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Skin cancer: Treatment

Most skin cancers are successfully removed and/or treated using the following techniques:




Cryotherapy is when liquid nitrogen is used to produce extreme cold to distroy cancer cells on the skin with a spraying device.




Diathermy (electrocautery) is a safe procedure that is used by burning the cancerous tissue and sealing blood vessels, which helps to reduce or stop bleeding.


Serial curettage


Serial curettage is a technique used where an area of skin cancer is scrapped and scooped out with a curette and then electrocauterised to distroy the cancer cells of a superficial area and low risk tumours. This procedure may need to be performed a few times and does leave scarring.


Simple excision/wide local excision


Simple excision/wide local excision is when the skin cancer is removed by cutting out the lesion and closing the area with sutures. An amount of surrounding tissue must also be removed to reduce the risk of leaving any cancer behind. The lesion is then sent to pathology for microscopic analysis to determine what type of cancer it is and if it has been adequately excised. There are standards that doctors follow to ensure the correct amount of healthy tissue is clear of cancer, depending what type of cancer it is.


Flap repair


Flap repair is a technique that is used to repair an area that has been excised and may be needed when there will be too much tension or puckering by simply bringing the skin together or for a better cosmetic outcome. They also heal very well because they have their own blood supply. Tissue is freed and rotated or moved from an adjacent area to cover the defect while still attached to the body at its base. The edges are then all neatly sutured together.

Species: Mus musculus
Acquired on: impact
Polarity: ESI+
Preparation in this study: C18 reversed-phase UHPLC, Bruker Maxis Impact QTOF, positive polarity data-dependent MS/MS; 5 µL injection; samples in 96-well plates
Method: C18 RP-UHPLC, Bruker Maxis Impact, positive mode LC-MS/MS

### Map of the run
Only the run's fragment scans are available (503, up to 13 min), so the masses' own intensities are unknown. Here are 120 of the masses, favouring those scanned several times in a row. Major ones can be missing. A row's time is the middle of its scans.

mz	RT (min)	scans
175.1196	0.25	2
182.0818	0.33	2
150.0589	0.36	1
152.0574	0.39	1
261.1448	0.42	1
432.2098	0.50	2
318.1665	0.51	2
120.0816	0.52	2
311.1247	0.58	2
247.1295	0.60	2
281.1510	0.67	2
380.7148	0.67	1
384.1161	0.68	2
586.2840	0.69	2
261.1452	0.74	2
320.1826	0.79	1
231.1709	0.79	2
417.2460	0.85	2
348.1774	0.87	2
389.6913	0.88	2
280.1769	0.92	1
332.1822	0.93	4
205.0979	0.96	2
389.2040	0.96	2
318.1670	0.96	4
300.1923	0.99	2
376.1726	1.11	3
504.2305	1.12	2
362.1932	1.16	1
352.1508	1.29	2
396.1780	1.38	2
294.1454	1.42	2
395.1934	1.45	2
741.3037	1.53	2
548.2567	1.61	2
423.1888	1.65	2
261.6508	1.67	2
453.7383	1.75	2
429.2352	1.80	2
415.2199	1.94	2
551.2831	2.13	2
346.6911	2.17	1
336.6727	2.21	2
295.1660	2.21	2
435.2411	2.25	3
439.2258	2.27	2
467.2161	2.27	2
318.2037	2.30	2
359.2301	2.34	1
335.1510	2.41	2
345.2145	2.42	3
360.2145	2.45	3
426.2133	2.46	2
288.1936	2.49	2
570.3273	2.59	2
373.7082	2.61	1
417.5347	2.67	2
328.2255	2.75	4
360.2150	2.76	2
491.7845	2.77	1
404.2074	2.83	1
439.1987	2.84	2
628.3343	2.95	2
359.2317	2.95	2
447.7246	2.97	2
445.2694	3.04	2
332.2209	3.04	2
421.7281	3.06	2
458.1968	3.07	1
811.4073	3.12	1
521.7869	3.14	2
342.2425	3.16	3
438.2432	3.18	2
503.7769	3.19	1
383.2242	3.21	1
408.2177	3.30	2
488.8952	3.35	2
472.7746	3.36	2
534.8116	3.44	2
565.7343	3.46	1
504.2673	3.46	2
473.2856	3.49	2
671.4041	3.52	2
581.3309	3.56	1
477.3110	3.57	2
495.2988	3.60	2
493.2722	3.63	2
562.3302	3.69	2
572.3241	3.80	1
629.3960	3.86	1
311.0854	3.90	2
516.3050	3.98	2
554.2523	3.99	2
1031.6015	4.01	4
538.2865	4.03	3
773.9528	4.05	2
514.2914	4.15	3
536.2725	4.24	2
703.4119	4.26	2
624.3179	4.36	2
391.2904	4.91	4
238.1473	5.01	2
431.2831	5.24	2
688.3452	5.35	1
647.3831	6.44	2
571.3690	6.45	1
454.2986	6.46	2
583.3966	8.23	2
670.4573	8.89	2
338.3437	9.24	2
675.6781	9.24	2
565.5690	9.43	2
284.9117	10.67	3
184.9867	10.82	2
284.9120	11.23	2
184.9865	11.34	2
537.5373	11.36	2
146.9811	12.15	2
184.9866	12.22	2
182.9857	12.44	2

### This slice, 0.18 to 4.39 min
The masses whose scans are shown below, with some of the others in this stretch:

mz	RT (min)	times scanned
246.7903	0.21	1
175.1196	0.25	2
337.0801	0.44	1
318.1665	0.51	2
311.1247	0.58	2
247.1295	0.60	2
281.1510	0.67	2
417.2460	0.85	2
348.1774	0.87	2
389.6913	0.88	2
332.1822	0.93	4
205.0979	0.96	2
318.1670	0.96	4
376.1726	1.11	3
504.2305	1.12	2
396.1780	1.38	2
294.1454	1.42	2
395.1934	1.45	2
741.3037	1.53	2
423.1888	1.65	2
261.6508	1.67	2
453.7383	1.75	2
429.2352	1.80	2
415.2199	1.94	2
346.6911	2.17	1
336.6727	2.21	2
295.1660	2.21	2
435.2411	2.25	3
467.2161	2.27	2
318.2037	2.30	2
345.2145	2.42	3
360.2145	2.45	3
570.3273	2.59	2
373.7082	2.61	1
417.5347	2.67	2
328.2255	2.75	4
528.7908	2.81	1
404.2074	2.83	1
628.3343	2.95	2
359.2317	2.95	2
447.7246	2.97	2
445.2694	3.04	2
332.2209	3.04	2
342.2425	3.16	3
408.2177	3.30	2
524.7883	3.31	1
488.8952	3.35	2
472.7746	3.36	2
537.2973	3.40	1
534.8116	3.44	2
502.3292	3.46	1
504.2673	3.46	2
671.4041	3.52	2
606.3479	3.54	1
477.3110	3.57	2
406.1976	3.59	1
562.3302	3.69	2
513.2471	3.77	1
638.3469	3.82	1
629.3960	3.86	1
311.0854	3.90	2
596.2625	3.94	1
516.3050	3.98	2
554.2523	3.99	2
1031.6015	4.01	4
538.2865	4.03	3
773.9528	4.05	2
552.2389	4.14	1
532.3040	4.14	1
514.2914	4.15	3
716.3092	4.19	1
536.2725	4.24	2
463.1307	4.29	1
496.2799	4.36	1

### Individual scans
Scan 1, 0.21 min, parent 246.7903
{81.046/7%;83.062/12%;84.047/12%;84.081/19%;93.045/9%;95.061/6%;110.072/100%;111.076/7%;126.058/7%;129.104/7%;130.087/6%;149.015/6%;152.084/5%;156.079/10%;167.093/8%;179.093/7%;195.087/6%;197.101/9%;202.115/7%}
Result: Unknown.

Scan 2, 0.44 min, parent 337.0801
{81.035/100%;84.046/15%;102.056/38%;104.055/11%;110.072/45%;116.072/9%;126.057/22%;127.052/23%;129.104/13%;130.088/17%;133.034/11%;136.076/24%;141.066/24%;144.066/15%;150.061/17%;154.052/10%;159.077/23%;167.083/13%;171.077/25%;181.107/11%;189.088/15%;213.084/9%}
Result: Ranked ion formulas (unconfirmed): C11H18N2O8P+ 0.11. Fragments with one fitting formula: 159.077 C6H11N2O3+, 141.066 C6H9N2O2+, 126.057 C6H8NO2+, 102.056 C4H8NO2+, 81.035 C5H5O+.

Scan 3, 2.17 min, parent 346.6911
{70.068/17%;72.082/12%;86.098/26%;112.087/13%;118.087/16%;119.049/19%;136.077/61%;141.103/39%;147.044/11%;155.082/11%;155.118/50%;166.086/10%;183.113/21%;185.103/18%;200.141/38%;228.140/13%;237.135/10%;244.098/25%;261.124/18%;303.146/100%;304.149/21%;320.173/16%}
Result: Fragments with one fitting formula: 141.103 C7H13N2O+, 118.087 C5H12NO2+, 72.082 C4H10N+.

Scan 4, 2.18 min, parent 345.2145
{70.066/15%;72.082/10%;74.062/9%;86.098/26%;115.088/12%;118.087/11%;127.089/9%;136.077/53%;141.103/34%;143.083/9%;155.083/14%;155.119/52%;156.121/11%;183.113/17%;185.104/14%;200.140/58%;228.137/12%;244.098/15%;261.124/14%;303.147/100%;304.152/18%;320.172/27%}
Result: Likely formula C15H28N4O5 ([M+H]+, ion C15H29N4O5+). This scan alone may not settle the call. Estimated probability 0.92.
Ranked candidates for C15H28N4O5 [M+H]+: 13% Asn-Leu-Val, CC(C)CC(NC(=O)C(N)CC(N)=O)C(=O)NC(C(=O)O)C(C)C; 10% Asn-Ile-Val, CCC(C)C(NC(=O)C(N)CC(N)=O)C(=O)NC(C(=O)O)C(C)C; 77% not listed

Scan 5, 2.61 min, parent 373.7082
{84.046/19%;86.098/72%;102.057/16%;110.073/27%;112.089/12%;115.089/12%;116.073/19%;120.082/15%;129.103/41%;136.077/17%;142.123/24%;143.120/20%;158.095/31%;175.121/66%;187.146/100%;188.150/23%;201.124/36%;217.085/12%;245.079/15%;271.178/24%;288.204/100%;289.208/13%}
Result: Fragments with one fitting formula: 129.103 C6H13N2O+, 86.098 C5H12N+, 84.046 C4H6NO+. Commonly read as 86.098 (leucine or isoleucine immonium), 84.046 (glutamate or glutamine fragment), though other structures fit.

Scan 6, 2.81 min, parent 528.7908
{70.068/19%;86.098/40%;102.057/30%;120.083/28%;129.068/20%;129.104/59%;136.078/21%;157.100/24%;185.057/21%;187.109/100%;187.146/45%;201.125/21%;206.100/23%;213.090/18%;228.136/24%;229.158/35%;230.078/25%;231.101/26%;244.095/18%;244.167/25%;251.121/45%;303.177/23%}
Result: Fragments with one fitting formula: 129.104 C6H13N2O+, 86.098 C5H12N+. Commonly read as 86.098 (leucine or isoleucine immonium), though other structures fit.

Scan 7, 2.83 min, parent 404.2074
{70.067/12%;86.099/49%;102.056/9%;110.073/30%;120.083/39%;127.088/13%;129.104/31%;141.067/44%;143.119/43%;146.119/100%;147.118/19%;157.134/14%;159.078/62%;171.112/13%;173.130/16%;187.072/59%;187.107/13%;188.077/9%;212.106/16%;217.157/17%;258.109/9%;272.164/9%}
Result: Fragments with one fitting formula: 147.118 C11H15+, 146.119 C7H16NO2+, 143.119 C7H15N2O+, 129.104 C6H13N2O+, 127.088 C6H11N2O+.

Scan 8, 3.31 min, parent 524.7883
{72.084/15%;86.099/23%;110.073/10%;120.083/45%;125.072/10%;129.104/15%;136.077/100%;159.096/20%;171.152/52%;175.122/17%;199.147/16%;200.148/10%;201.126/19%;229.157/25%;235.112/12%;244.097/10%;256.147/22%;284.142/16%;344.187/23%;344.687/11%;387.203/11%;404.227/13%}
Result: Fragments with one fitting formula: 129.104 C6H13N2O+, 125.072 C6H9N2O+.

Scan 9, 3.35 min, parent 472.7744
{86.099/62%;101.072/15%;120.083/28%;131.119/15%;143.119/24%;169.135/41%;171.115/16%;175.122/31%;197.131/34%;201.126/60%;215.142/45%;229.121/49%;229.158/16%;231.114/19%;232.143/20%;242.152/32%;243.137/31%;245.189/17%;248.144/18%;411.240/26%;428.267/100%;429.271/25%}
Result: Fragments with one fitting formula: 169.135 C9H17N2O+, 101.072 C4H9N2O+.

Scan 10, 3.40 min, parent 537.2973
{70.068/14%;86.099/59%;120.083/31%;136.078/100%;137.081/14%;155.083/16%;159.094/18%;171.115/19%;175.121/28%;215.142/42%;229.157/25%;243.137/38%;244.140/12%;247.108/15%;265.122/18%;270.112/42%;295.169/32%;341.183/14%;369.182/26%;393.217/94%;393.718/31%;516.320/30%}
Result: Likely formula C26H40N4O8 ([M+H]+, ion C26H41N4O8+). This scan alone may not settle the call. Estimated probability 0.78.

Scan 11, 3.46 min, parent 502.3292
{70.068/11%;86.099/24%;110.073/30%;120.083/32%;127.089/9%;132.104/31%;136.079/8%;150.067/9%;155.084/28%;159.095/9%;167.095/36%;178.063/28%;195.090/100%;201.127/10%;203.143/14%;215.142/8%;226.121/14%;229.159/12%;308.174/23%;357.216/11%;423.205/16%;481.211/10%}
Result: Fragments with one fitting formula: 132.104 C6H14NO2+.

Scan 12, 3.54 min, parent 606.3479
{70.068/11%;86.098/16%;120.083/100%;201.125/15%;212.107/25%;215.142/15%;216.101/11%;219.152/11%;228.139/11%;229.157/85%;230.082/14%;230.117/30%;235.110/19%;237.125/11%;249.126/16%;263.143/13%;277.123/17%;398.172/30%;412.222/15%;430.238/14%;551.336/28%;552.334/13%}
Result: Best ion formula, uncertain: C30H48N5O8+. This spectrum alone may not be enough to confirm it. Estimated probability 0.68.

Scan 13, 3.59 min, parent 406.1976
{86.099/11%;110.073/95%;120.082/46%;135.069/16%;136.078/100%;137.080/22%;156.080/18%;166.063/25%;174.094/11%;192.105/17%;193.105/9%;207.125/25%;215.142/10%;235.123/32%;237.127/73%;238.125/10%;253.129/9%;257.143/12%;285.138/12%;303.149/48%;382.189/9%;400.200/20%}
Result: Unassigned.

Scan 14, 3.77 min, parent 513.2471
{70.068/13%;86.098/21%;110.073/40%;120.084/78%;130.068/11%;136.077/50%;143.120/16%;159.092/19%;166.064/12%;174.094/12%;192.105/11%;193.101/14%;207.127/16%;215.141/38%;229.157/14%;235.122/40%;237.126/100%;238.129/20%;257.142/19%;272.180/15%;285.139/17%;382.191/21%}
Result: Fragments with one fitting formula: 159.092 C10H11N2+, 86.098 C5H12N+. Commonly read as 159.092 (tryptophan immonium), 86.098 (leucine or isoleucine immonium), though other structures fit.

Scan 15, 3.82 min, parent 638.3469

Full thickness skin graft (FTSG)


Full thickness skin graft (FTSG) is when a small amount of healthy skin containing all of the epidermis and dermis is cut out and is used to fill the area where the skin cancer has been removed and where the excised area is too large or tight to simply bring the skin together. The donor skin is secured to the new site with small sutures and is then covered with a special padded material that is sutured or stapled on. After 7-10 days the pad is removed and then it can be determined if the graft has taken successfully. If the graft has been unsuccessful, the area may need to be debrided and treated as an ulcer.


Split skin graft (SSG)


Split skin graft (SSG) is when a thin 'shave' of healthy skin is removed containing all of the epidermis and some of the dermis using a dermatome. This technique is used when a large defect area needs grafting due to removal of a large skin cancer. Depending on the thickness of the SSG, the donor site should re-epithelialize completely in 7 to 21 days. This procedure is usually performed in hospital under general anaesthetic.


Neurovascular Island Flap (NVI)


Neurovascular Island Flap (NVI) is an island flap that is incised and released that contains an artery, vein and sensory nerve. It is created using adjacent healthy tissue to repair the defect and distributes repair tension. These flaps are also very vascular, requiring surgical suction to evacuate the bleeding in order for the doctor to see so this procedure is only performed in hospital.


Imiquimod (Aldara) cream


Imiquimod (Aldara) cream, in some circumstances, may be used to treat superficial BCCs that are more than 1 cm from the eyes, ears, nose, lips or hairline. It will not be used on BCCs that have recurred, are invasive or nodular. The cream can cause a severe local reaction, in which case, treatment can cease until the area has settled, then the regime is to continue for up to a total of 6 weeks (including resting time). Excision is still the best method for treating BCCs because it has a higher cure rate and can be assessed to ensure that it has been completely removed.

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